MA Thesis - Governing the urban data commons

By Caspar Kleiner

This study examines what kind of methods for an equitable governance of spatial behavioural data in European cities exist and proposes a framework for classifying these methods. For this, the study consists of a scoping review that aims at understanding the scope of the topic data as a commons in cities, as well as selected interviews among city representatives and and public interest groups or scholars in four European cities pursuing an equitable data governance (Amsterdam, Barcelona, Porto and Vienna).

Cities are increasingly relying on data-driven decision-making in urban development issues. Data used in such applications derives from diverse sources with varying methods of gathering, dissemination, and availabilities, for example, through city-owned sensor networks, citizen sensing projects or through purchasing from external data sources. Often, cities cooperate with private businesses that gather, manage, and capitalise on this data. These businesses have control over the data and not only use it for the optimisation of urban development but also as a resource to generate economic value through the data and to influence the behaviour of people in cities. This means an enclosure and potential misuse of the resource data; it becomes inaccessible to the citizens that generated the data in the first place. Control over this data and how it is being generated leads to control over how the cities evolve. Thus, questions of data ownership and stewardship arise. The data subjects, or citizens that move around in a city, and the city governments risk that the urban development decisions are taken out of a political discussion into the control of private businesses and their interests.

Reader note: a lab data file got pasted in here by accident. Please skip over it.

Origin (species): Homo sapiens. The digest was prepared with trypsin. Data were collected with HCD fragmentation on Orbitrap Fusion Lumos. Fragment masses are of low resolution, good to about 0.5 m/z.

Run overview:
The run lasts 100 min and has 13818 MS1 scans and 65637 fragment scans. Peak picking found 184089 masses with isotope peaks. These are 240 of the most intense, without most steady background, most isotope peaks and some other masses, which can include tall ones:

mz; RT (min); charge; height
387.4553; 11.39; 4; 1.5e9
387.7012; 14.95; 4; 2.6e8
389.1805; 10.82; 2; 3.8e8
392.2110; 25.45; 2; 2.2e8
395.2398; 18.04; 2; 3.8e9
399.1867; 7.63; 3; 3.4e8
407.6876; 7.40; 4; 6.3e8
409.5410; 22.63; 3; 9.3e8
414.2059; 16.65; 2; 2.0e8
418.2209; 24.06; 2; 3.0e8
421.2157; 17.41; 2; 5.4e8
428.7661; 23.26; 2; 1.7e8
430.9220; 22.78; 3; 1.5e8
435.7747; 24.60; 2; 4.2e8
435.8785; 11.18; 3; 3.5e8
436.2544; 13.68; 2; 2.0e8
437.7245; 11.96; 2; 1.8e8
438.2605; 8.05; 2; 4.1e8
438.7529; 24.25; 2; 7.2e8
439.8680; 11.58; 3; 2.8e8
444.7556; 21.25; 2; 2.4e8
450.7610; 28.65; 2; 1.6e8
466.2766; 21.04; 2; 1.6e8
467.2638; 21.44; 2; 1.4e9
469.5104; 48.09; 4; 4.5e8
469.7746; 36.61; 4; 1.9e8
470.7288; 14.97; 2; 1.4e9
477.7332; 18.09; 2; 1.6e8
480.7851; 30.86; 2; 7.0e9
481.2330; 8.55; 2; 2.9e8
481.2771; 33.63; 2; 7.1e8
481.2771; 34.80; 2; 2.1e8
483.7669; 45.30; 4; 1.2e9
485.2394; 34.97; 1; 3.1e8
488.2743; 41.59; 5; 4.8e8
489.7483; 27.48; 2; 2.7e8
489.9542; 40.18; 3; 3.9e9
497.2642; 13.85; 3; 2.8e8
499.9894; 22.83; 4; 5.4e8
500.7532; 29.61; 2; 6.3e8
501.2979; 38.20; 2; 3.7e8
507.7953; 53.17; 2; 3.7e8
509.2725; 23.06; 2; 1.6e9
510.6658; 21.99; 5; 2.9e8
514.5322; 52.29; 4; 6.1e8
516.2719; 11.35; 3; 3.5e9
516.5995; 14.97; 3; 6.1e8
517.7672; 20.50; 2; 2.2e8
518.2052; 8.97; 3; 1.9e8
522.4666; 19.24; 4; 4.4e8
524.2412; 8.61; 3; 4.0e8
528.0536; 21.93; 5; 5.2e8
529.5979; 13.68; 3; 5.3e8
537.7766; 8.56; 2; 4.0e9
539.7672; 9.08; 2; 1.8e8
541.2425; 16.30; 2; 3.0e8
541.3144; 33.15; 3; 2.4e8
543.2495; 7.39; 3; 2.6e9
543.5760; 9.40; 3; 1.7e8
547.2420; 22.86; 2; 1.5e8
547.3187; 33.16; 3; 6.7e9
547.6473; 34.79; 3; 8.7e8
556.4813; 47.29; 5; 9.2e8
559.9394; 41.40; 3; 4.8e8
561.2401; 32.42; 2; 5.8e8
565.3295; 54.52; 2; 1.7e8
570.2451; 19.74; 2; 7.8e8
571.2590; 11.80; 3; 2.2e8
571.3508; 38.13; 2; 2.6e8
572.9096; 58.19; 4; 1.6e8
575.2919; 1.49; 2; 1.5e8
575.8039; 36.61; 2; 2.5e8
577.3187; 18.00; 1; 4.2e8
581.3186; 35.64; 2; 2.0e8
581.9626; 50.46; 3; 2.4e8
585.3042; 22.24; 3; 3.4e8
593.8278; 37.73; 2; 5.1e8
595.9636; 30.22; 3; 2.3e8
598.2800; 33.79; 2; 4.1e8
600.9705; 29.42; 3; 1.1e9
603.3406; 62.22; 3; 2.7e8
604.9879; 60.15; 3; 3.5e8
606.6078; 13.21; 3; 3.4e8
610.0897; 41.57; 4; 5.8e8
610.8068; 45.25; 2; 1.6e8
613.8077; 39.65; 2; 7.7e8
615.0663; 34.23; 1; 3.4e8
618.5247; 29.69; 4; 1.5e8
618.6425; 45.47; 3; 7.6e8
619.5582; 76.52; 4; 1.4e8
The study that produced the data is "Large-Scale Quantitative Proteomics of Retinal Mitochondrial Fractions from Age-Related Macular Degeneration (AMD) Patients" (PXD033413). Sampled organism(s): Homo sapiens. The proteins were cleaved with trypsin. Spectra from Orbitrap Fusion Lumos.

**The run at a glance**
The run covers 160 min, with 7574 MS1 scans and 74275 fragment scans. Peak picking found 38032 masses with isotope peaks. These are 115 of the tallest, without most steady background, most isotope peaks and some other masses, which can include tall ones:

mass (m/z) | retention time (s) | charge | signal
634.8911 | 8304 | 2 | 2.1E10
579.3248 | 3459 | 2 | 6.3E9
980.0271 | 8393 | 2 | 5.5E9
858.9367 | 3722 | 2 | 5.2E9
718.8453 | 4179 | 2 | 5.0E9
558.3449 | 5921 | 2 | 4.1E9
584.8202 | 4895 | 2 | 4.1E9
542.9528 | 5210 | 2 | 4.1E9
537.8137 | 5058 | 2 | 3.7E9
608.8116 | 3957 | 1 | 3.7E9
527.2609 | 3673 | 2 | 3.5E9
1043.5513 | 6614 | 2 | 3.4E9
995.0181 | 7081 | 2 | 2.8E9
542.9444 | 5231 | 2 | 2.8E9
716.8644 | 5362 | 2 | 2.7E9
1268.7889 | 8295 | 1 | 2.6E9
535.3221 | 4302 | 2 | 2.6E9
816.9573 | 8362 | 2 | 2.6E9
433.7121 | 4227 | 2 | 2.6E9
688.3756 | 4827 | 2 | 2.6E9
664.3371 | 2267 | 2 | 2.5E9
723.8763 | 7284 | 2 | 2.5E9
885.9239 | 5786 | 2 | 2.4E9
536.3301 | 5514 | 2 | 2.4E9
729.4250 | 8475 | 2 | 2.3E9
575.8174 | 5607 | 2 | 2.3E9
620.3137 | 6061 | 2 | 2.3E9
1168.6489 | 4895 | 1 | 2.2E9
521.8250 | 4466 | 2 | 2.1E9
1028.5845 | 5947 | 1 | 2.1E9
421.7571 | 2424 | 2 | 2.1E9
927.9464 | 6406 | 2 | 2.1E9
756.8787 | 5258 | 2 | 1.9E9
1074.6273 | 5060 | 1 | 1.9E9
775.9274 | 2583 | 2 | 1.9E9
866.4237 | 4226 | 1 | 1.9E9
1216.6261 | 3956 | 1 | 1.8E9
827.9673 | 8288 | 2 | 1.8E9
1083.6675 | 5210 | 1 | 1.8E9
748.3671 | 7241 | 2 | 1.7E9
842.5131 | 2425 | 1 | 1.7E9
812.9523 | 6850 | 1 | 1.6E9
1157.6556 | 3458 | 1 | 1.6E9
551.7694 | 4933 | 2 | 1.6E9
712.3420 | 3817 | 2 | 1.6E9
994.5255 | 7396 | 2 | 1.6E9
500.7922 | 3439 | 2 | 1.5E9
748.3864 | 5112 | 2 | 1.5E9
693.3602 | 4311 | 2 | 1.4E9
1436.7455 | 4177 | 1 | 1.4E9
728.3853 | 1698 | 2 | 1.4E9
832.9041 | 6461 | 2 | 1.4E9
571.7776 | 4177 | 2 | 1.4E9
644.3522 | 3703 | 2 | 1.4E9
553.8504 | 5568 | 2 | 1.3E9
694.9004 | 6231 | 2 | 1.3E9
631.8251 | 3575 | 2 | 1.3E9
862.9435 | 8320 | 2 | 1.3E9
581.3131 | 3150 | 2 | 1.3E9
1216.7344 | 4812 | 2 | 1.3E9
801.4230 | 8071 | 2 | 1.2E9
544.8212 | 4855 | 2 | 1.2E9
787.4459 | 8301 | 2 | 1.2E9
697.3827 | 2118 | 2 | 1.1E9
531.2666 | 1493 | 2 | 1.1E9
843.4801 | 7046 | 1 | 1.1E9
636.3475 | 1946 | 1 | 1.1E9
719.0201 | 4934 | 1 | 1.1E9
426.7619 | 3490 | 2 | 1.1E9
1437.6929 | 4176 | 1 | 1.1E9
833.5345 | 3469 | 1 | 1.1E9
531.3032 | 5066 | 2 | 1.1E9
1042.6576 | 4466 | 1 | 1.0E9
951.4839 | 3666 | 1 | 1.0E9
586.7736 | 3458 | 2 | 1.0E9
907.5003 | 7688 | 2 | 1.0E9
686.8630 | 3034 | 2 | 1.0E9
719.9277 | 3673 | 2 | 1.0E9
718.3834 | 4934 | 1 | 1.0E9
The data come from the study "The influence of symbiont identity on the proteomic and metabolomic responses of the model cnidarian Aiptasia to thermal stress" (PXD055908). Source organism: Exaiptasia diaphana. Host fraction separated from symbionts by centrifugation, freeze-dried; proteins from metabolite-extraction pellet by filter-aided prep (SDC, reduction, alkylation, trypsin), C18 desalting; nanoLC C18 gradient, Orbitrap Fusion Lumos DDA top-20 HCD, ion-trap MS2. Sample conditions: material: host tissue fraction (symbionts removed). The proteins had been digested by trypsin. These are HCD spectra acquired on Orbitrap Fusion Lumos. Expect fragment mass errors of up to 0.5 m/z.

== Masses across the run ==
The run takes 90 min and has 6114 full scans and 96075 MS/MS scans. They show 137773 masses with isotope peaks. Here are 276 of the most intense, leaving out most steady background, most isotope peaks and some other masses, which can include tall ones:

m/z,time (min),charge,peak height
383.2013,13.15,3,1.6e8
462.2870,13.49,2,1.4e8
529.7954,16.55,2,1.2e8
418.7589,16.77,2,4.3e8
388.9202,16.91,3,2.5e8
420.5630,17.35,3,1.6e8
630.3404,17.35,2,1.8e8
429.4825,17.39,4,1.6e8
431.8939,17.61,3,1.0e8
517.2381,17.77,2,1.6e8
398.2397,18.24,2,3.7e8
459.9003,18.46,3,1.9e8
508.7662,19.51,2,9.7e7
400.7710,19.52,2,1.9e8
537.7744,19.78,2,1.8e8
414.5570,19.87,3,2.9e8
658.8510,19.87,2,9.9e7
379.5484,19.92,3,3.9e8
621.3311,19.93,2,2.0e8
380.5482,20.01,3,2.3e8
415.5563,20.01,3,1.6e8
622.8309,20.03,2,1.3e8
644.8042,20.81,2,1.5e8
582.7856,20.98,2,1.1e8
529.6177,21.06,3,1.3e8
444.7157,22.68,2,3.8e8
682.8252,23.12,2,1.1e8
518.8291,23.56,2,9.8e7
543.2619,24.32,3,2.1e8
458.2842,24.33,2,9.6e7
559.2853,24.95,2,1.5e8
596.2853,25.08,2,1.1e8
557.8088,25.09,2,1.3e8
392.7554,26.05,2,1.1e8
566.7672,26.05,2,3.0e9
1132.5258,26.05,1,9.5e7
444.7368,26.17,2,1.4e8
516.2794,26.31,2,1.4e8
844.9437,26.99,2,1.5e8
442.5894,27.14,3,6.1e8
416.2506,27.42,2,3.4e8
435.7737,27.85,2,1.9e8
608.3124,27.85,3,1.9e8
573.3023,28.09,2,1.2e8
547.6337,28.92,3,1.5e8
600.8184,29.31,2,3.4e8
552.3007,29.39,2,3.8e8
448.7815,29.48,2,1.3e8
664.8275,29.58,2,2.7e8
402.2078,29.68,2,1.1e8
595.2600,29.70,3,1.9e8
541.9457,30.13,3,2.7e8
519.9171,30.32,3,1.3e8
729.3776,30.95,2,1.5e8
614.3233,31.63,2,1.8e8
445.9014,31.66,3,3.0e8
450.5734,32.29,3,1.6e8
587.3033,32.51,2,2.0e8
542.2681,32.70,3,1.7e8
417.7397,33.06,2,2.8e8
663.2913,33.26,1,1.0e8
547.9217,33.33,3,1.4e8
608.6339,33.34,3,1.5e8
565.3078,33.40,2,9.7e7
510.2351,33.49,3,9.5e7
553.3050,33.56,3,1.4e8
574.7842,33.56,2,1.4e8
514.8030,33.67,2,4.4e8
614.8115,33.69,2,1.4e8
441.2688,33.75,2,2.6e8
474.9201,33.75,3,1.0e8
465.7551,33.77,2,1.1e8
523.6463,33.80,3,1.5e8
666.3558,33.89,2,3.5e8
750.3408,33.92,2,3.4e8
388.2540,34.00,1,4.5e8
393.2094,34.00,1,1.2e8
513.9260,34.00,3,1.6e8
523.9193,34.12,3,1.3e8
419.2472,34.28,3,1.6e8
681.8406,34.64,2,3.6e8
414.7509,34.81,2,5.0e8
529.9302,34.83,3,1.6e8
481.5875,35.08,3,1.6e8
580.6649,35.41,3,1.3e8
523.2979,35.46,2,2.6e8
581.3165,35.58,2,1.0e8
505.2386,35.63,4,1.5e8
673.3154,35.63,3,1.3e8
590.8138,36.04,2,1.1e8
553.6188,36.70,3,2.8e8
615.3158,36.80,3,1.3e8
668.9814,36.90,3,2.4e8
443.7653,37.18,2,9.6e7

As a counter-narrative to this trend often called surveillance capitalism and the exploitation of the good data, the notion of data as a commons is arising in multiple cities in Europe. As such the circumstances of data production, the distribution of the resource, and the uses of the resource need to be controlled and maintained through a political discussion. For this governance of the good urban data, specific methods and measures are necessary to maintain the good as a common pool resource. However, there appears to be no overview of what types of methods exist pursuing this goal.

Source: mediaTUM - Media and Publication Server
Author: Caspar Kleiner, Student Technische Universität München